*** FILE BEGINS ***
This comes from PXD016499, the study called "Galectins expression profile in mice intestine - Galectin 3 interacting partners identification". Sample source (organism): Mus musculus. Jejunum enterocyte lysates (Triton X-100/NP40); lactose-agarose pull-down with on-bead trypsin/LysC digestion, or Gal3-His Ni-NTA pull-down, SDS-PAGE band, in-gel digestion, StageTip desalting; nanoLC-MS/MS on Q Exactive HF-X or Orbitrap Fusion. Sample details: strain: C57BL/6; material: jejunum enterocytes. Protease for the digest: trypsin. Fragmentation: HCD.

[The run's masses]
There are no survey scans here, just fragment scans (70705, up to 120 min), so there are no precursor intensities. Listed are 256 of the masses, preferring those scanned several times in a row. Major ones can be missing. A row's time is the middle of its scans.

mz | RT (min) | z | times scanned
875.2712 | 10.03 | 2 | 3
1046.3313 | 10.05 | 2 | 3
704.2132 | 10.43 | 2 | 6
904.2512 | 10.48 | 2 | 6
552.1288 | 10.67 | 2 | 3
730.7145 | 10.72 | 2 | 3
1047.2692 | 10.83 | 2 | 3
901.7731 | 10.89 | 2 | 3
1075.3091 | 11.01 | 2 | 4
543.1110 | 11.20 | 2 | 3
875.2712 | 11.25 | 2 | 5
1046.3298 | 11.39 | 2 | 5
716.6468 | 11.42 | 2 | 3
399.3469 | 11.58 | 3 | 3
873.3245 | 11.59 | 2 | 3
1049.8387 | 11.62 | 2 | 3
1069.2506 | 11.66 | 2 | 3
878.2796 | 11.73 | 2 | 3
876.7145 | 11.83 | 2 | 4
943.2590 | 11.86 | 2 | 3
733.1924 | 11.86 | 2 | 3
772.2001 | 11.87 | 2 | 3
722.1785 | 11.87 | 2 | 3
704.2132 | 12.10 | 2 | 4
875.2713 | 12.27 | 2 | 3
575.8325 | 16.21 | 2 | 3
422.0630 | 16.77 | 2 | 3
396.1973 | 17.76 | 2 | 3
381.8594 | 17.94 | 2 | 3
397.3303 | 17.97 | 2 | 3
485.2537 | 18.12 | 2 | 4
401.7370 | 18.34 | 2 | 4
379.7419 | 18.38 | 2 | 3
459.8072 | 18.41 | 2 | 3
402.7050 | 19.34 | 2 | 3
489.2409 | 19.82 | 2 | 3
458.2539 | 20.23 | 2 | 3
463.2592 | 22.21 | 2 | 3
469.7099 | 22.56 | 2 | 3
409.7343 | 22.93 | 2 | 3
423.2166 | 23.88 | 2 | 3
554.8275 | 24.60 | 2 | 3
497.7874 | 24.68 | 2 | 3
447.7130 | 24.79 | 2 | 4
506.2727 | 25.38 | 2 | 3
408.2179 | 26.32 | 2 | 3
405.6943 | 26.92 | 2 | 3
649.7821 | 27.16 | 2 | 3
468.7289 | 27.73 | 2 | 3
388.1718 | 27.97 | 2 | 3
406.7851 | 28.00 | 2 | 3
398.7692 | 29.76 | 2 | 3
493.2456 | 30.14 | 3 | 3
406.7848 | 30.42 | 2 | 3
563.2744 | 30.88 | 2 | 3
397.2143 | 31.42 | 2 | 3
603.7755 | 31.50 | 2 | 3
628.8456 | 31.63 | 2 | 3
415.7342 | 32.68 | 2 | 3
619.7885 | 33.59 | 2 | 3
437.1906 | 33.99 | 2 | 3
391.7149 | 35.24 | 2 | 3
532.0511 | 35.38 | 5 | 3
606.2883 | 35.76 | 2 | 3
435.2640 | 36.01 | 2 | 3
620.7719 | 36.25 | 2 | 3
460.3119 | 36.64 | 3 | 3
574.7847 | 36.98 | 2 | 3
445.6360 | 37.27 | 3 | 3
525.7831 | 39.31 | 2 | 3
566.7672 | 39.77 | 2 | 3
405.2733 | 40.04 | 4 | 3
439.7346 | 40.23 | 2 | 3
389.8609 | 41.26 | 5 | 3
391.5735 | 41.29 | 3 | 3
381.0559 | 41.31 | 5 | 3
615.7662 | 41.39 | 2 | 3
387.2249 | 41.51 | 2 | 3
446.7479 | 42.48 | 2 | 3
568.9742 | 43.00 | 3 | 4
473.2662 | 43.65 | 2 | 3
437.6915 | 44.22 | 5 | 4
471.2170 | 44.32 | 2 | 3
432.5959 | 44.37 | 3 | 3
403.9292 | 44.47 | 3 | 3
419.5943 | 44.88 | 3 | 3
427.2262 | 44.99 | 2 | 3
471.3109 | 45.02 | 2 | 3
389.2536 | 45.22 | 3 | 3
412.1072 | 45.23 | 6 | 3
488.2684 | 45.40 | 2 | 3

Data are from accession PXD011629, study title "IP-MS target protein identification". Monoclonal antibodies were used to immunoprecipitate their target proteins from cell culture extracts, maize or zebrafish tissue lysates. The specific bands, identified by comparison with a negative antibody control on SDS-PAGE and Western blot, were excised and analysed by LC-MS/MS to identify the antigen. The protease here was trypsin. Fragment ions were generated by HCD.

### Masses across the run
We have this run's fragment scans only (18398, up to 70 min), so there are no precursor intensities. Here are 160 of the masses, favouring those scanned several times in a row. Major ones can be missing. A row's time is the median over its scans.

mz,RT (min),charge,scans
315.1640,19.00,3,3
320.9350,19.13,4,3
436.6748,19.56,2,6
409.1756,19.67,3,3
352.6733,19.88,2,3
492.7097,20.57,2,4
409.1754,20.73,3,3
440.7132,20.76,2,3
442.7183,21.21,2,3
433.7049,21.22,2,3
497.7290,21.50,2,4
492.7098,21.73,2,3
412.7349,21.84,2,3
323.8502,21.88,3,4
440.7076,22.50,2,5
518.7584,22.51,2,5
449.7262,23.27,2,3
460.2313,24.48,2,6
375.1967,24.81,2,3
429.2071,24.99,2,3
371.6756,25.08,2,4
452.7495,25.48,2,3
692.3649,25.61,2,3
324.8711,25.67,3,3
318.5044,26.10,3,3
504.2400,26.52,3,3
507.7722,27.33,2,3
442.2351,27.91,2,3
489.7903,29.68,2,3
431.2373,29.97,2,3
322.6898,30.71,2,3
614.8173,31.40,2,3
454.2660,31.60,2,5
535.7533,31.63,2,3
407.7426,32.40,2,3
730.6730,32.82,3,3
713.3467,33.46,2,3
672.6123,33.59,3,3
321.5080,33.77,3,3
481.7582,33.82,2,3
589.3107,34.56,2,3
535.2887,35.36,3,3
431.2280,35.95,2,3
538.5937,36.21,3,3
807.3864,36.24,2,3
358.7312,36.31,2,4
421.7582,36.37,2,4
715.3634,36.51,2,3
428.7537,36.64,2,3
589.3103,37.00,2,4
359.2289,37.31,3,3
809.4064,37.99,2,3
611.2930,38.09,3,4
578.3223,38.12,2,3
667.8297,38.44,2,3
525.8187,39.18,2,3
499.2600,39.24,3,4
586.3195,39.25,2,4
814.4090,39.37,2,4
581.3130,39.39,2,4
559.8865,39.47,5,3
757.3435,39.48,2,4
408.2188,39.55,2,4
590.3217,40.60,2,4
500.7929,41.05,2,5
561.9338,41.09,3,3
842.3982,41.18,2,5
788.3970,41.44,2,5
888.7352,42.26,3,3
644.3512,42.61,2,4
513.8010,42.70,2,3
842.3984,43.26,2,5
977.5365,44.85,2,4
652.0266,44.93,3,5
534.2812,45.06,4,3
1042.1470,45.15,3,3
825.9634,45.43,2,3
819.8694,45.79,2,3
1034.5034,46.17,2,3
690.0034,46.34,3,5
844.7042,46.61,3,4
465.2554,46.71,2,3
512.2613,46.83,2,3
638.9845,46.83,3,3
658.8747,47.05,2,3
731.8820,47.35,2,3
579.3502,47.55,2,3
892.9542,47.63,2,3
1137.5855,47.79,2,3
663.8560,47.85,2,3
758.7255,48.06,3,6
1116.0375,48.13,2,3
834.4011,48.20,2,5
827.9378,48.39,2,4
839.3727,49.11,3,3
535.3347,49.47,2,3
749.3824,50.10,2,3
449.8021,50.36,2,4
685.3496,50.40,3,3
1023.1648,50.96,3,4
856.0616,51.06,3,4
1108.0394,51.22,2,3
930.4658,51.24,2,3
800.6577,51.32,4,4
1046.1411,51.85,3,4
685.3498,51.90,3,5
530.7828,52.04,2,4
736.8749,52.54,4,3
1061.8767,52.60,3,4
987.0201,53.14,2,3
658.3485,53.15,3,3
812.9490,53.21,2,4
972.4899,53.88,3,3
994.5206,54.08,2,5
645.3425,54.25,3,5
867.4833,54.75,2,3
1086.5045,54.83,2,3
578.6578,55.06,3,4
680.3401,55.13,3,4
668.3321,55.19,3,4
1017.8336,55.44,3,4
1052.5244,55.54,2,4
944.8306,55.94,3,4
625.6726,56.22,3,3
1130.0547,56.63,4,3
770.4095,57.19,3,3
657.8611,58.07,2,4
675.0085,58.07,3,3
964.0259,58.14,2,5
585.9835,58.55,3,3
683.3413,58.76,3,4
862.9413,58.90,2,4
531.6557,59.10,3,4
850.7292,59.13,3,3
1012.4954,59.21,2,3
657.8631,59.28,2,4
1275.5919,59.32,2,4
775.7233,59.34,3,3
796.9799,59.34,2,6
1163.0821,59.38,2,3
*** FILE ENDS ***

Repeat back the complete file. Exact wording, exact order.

This comes from PXD016499, the study called "Galectins expression profile in mice intestine - Galectin 3 interacting partners identification". Sample source (organism): Mus musculus. Jejunum enterocyte lysates (Triton X-100/NP40); lactose-agarose pull-down with on-bead trypsin/LysC digestion, or Gal3-His Ni-NTA pull-down, SDS-PAGE band, in-gel digestion, StageTip desalting; nanoLC-MS/MS on Q Exactive HF-X or Orbitrap Fusion. Sample details: strain: C57BL/6; material: jejunum enterocytes. Protease for the digest: trypsin. Fragmentation: HCD.

[The run's masses]
There are no survey scans here, just fragment scans (70705, up to 120 min), so there are no precursor intensities. Listed are 256 of the masses, preferring those scanned several times in a row. Major ones can be missing. A row's time is the middle of its scans.

mz | RT (min) | z | times scanned
875.2712 | 10.03 | 2 | 3
1046.3313 | 10.05 | 2 | 3
704.2132 | 10.43 | 2 | 6
904.2512 | 10.48 | 2 | 6
552.1288 | 10.67 | 2 | 3
730.7145 | 10.72 | 2 | 3
1047.2692 | 10.83 | 2 | 3
901.7731 | 10.89 | 2 | 3
1075.3091 | 11.01 | 2 | 4
543.1110 | 11.20 | 2 | 3
875.2712 | 11.25 | 2 | 5
1046.3298 | 11.39 | 2 | 5
716.6468 | 11.42 | 2 | 3
399.3469 | 11.58 | 3 | 3
873.3245 | 11.59 | 2 | 3
1049.8387 | 11.62 | 2 | 3
1069.2506 | 11.66 | 2 | 3
878.2796 | 11.73 | 2 | 3
876.7145 | 11.83 | 2 | 4
943.2590 | 11.86 | 2 | 3
733.1924 | 11.86 | 2 | 3
772.2001 | 11.87 | 2 | 3
722.1785 | 11.87 | 2 | 3
704.2132 | 12.10 | 2 | 4
875.2713 | 12.27 | 2 | 3
575.8325 | 16.21 | 2 | 3
422.0630 | 16.77 | 2 | 3
396.1973 | 17.76 | 2 | 3
381.8594 | 17.94 | 2 | 3
397.3303 | 17.97 | 2 | 3
485.2537 | 18.12 | 2 | 4
401.7370 | 18.34 | 2 | 4
379.7419 | 18.38 | 2 | 3
459.8072 | 18.41 | 2 | 3
402.7050 | 19.34 | 2 | 3
489.2409 | 19.82 | 2 | 3
458.2539 | 20.23 | 2 | 3
463.2592 | 22.21 | 2 | 3
469.7099 | 22.56 | 2 | 3
409.7343 | 22.93 | 2 | 3
423.2166 | 23.88 | 2 | 3
554.8275 | 24.60 | 2 | 3
497.7874 | 24.68 | 2 | 3
447.7130 | 24.79 | 2 | 4
506.2727 | 25.38 | 2 | 3
408.2179 | 26.32 | 2 | 3
405.6943 | 26.92 | 2 | 3
649.7821 | 27.16 | 2 | 3
468.7289 | 27.73 | 2 | 3
388.1718 | 27.97 | 2 | 3
406.7851 | 28.00 | 2 | 3
398.7692 | 29.76 | 2 | 3
493.2456 | 30.14 | 3 | 3
406.7848 | 30.42 | 2 | 3
563.2744 | 30.88 | 2 | 3
397.2143 | 31.42 | 2 | 3
603.7755 | 31.50 | 2 | 3
628.8456 | 31.63 | 2 | 3
415.7342 | 32.68 | 2 | 3
619.7885 | 33.59 | 2 | 3
437.1906 | 33.99 | 2 | 3
391.7149 | 35.24 | 2 | 3
532.0511 | 35.38 | 5 | 3
606.2883 | 35.76 | 2 | 3
435.2640 | 36.01 | 2 | 3
620.7719 | 36.25 | 2 | 3
460.3119 | 36.64 | 3 | 3
574.7847 | 36.98 | 2 | 3
445.6360 | 37.27 | 3 | 3
525.7831 | 39.31 | 2 | 3
566.7672 | 39.77 | 2 | 3
405.2733 | 40.04 | 4 | 3
439.7346 | 40.23 | 2 | 3
389.8609 | 41.26 | 5 | 3
391.5735 | 41.29 | 3 | 3
381.0559 | 41.31 | 5 | 3
615.7662 | 41.39 | 2 | 3
387.2249 | 41.51 | 2 | 3
446.7479 | 42.48 | 2 | 3
568.9742 | 43.00 | 3 | 4
473.2662 | 43.65 | 2 | 3
437.6915 | 44.22 | 5 | 4
471.2170 | 44.32 | 2 | 3
432.5959 | 44.37 | 3 | 3
403.9292 | 44.47 | 3 | 3
419.5943 | 44.88 | 3 | 3
427.2262 | 44.99 | 2 | 3
471.3109 | 45.02 | 2 | 3
389.2536 | 45.22 | 3 | 3
412.1072 | 45.23 | 6 | 3
488.2684 | 45.40 | 2 | 3

Data are from accession PXD011629, study title "IP-MS target protein identification". Monoclonal antibodies were used to immunoprecipitate their target proteins from cell culture extracts, maize or zebrafish tissue lysates. The specific bands, identified by comparison with a negative antibody control on SDS-PAGE and Western blot, were excised and analysed by LC-MS/MS to identify the antigen. The protease here was trypsin. Fragment ions were generated by HCD.

### Masses across the run
We have this run's fragment scans only (18398, up to 70 min), so there are no precursor intensities. Here are 160 of the masses, favouring those scanned several times in a row. Major ones can be missing. A row's time is the median over its scans.

mz,RT (min),charge,scans
315.1640,19.00,3,3
320.9350,19.13,4,3
436.6748,19.56,2,6
409.1756,19.67,3,3
352.6733,19.88,2,3
492.7097,20.57,2,4
409.1754,20.73,3,3
440.7132,20.76,2,3
442.7183,21.21,2,3
433.7049,21.22,2,3
497.7290,21.50,2,4
492.7098,21.73,2,3
412.7349,21.84,2,3
323.8502,21.88,3,4
440.7076,22.50,2,5
518.7584,22.51,2,5
449.7262,23.27,2,3
460.2313,24.48,2,6
375.1967,24.81,2,3
429.2071,24.99,2,3
371.6756,25.08,2,4
452.7495,25.48,2,3
692.3649,25.61,2,3
324.8711,25.67,3,3
318.5044,26.10,3,3
504.2400,26.52,3,3
507.7722,27.33,2,3
442.2351,27.91,2,3
489.7903,29.68,2,3
431.2373,29.97,2,3
322.6898,30.71,2,3
614.8173,31.40,2,3
454.2660,31.60,2,5
535.7533,31.63,2,3
407.7426,32.40,2,3
730.6730,32.82,3,3
713.3467,33.46,2,3
672.6123,33.59,3,3
321.5080,33.77,3,3
481.7582,33.82,2,3
589.3107,34.56,2,3
535.2887,35.36,3,3
431.2280,35.95,2,3
538.5937,36.21,3,3
807.3864,36.24,2,3
358.7312,36.31,2,4
421.7582,36.37,2,4
715.3634,36.51,2,3
428.7537,36.64,2,3
589.3103,37.00,2,4
359.2289,37.31,3,3
809.4064,37.99,2,3
611.2930,38.09,3,4
578.3223,38.12,2,3
667.8297,38.44,2,3
525.8187,39.18,2,3
499.2600,39.24,3,4
586.3195,39.25,2,4
814.4090,39.37,2,4
581.3130,39.39,2,4
559.8865,39.47,5,3
757.3435,39.48,2,4
408.2188,39.55,2,4
590.3217,40.60,2,4
500.7929,41.05,2,5
561.9338,41.09,3,3
842.3982,41.18,2,5
788.3970,41.44,2,5
888.7352,42.26,3,3
644.3512,42.61,2,4
513.8010,42.70,2,3
842.3984,43.26,2,5
977.5365,44.85,2,4
652.0266,44.93,3,5
534.2812,45.06,4,3
1042.1470,45.15,3,3
825.9634,45.43,2,3
819.8694,45.79,2,3
1034.5034,46.17,2,3
690.0034,46.34,3,5
844.7042,46.61,3,4
465.2554,46.71,2,3
512.2613,46.83,2,3
638.9845,46.83,3,3
658.8747,47.05,2,3
731.8820,47.35,2,3
579.3502,47.55,2,3
892.9542,47.63,2,3
1137.5855,47.79,2,3
663.8560,47.85,2,3
758.7255,48.06,3,6
1116.0375,48.13,2,3
834.4011,48.20,2,5
827.9378,48.39,2,4
839.3727,49.11,3,3
535.3347,49.47,2,3
749.3824,50.10,2,3
449.8021,50.36,2,4
685.3496,50.40,3,3
1023.1648,50.96,3,4
856.0616,51.06,3,4
1108.0394,51.22,2,3
930.4658,51.24,2,3
800.6577,51.32,4,4
1046.1411,51.85,3,4
685.3498,51.90,3,5
530.7828,52.04,2,4
736.8749,52.54,4,3
1061.8767,52.60,3,4
987.0201,53.14,2,3
658.3485,53.15,3,3
812.9490,53.21,2,4
972.4899,53.88,3,3
994.5206,54.08,2,5
645.3425,54.25,3,5
867.4833,54.75,2,3
1086.5045,54.83,2,3
578.6578,55.06,3,4
680.3401,55.13,3,4
668.3321,55.19,3,4
1017.8336,55.44,3,4
1052.5244,55.54,2,4
944.8306,55.94,3,4
625.6726,56.22,3,3
1130.0547,56.63,4,3
770.4095,57.19,3,3
657.8611,58.07,2,4
675.0085,58.07,3,3
964.0259,58.14,2,5
585.9835,58.55,3,3
683.3413,58.76,3,4
862.9413,58.90,2,4
531.6557,59.10,3,4
850.7292,59.13,3,3
1012.4954,59.21,2,3
657.8631,59.28,2,4
1275.5919,59.32,2,4
775.7233,59.34,3,3
796.9799,59.34,2,6
1163.0821,59.38,2,3